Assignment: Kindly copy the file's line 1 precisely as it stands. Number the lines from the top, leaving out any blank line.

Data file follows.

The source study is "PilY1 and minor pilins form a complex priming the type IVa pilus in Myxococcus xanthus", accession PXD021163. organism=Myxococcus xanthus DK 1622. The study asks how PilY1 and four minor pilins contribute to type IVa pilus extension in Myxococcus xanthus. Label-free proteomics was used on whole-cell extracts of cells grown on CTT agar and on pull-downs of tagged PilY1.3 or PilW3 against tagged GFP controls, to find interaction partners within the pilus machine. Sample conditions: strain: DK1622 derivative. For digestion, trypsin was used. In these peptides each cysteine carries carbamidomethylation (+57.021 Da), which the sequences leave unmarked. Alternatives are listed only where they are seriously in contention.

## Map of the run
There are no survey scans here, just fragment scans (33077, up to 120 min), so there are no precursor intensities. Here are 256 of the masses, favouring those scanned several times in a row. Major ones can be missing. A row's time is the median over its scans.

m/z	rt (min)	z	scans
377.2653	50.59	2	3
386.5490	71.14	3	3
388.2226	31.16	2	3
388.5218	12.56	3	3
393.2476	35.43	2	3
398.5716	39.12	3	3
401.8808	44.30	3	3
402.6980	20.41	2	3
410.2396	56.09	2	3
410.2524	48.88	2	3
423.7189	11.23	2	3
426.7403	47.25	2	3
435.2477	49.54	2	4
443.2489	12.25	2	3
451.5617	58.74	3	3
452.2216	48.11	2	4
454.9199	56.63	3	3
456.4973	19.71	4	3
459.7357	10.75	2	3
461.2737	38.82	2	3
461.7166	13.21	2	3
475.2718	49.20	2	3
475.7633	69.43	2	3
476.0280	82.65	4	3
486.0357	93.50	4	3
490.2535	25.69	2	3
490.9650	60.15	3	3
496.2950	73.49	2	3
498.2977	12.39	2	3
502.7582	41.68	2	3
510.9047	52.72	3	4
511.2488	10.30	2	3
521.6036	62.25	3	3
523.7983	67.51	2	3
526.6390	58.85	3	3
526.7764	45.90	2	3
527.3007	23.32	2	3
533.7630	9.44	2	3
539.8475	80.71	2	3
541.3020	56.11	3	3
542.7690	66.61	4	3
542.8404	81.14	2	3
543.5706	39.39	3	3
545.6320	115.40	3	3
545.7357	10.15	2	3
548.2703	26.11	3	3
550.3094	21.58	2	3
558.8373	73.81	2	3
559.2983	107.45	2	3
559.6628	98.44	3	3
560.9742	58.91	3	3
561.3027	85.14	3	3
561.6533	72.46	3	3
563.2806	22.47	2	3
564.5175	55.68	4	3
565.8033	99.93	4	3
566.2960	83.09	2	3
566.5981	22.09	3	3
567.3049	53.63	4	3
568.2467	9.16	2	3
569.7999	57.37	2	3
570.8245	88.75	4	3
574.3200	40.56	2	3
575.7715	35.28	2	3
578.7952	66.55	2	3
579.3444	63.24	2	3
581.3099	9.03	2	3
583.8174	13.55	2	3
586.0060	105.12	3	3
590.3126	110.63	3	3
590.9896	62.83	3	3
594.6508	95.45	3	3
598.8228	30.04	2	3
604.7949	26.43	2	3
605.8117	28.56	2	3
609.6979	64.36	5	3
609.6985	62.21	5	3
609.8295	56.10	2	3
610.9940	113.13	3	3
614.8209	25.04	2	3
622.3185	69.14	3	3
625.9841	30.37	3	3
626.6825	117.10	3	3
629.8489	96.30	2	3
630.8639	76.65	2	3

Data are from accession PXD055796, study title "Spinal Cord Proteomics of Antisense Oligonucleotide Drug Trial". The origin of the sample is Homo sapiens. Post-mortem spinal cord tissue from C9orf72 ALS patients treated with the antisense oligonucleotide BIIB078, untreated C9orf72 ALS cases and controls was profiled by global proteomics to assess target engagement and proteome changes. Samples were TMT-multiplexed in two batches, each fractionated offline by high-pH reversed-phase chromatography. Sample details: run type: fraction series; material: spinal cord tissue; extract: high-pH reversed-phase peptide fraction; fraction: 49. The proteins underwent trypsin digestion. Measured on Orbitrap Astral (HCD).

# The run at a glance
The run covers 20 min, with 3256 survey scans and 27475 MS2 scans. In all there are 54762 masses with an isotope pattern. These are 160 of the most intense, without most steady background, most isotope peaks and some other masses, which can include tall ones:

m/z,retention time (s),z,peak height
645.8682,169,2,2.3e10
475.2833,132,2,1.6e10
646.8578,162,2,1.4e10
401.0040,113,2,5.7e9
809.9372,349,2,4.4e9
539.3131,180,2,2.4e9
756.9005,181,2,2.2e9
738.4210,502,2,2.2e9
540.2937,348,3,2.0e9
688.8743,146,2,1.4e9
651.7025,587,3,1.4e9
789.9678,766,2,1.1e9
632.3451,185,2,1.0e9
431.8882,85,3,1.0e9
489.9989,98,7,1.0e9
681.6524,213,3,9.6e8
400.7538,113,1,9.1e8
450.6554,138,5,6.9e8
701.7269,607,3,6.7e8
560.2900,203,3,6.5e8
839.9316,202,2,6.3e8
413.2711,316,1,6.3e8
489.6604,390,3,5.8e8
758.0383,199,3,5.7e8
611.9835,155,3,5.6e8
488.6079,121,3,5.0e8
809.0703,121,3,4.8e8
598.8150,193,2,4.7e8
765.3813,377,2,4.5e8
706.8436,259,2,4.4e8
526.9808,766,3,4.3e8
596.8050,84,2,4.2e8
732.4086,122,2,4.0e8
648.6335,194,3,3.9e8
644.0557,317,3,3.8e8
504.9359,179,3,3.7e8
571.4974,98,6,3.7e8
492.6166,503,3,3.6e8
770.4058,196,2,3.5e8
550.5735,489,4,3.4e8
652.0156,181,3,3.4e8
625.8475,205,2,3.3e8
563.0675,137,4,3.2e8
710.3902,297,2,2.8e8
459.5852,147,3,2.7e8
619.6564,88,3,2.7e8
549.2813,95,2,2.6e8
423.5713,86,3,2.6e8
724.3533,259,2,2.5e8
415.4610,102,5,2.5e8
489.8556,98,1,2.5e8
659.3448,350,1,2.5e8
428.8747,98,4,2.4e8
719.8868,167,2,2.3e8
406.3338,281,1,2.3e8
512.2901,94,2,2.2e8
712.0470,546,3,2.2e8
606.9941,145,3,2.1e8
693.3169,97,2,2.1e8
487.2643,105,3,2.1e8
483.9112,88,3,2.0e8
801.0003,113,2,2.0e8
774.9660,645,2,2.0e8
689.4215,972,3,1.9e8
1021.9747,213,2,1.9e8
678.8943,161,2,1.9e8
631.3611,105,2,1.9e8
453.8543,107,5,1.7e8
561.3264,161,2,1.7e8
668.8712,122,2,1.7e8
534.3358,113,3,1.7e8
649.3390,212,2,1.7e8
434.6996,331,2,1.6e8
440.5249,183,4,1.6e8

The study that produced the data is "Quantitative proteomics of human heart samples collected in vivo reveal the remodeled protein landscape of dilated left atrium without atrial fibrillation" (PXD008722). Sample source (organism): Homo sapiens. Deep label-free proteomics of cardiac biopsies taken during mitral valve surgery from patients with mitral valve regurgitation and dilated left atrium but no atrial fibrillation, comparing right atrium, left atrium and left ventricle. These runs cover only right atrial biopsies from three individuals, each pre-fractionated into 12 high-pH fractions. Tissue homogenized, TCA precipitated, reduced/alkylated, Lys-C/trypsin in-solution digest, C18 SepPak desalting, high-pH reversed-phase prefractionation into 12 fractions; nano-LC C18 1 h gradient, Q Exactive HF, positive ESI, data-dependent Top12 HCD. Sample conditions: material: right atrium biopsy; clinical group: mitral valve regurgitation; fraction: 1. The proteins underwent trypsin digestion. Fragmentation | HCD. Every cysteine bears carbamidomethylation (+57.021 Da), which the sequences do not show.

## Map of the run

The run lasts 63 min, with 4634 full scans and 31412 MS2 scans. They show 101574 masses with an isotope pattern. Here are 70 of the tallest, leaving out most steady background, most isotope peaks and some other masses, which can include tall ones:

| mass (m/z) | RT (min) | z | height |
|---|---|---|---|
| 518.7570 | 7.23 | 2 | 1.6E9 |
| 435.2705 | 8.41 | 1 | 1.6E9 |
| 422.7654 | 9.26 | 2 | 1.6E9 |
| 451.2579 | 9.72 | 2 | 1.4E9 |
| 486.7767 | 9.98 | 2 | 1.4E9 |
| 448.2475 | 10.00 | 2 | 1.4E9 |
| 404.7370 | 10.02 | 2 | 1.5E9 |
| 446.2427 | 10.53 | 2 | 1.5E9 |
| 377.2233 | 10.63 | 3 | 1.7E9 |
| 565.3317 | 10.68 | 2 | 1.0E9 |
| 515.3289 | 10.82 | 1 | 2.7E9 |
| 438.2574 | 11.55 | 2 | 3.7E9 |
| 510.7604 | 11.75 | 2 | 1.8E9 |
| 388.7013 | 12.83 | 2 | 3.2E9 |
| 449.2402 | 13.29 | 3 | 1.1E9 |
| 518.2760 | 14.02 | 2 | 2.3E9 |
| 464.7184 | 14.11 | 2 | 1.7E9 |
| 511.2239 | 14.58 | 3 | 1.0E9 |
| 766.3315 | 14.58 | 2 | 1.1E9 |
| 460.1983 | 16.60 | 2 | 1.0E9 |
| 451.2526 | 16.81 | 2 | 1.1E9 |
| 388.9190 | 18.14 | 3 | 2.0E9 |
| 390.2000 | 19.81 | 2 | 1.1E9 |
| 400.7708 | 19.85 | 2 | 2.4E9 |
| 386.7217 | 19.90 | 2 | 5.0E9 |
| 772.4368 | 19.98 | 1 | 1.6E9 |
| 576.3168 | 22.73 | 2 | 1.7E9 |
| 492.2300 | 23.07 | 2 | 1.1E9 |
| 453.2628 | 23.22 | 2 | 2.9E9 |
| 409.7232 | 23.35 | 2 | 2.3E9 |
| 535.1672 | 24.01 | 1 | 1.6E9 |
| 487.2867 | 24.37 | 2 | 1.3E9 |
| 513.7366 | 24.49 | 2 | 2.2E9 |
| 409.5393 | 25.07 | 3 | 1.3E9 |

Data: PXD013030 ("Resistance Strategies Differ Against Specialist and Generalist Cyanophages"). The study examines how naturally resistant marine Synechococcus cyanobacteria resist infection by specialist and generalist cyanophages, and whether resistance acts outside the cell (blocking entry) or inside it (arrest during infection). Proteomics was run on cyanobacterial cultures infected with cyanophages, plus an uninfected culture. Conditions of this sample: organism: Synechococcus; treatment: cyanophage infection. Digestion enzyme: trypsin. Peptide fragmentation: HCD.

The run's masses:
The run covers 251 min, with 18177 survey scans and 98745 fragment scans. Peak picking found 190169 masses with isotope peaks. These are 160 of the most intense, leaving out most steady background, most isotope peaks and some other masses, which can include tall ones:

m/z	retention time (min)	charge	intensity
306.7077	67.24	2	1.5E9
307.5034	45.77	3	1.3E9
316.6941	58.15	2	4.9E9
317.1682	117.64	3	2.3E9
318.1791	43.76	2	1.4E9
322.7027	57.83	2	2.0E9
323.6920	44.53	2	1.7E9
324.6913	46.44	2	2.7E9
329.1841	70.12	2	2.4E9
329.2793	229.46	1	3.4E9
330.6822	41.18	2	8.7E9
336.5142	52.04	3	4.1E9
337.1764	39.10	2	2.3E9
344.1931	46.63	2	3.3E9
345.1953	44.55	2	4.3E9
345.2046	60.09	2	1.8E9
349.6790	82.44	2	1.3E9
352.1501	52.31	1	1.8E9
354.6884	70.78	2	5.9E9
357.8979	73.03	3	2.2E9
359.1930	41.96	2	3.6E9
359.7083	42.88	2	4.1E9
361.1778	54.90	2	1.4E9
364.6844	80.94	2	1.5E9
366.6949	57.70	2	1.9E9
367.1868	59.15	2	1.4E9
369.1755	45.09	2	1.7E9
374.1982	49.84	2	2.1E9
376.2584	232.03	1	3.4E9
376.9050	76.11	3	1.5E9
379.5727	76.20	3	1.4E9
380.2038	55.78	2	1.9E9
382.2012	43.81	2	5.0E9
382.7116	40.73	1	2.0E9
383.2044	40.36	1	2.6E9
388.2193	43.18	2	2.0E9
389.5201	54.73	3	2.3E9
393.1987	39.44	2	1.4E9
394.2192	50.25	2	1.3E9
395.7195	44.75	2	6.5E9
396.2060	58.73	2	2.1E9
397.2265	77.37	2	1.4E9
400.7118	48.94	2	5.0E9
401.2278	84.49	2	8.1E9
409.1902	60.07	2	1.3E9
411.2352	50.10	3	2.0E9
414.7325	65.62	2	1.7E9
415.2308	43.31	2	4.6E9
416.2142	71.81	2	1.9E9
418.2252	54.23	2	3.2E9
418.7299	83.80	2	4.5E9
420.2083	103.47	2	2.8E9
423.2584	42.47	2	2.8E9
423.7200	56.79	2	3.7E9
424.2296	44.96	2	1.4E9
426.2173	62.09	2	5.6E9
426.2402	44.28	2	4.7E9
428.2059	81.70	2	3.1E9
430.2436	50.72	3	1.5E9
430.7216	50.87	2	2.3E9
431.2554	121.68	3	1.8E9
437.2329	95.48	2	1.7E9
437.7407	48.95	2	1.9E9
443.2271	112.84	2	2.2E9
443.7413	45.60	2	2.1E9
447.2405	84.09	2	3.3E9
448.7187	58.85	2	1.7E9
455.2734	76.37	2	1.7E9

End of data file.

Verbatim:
The source study is "PilY1 and minor pilins form a complex priming the type IVa pilus in Myxococcus xanthus", accession PXD021163. organism=Myxococcus xanthus DK 1622. The study asks how PilY1 and four minor pilins contribute to type IVa pilus extension in Myxococcus xanthus. Label-free proteomics was used on whole-cell extracts of cells grown on CTT agar and on pull-downs of tagged PilY1.3 or PilW3 against tagged GFP controls, to find interaction partners within the pilus machine. Sample conditions: strain: DK1622 derivative. For digestion, trypsin was used. In these peptides each cysteine carries carbamidomethylation (+57.021 Da), which the sequences leave unmarked. Alternatives are listed only where they are seriously in contention.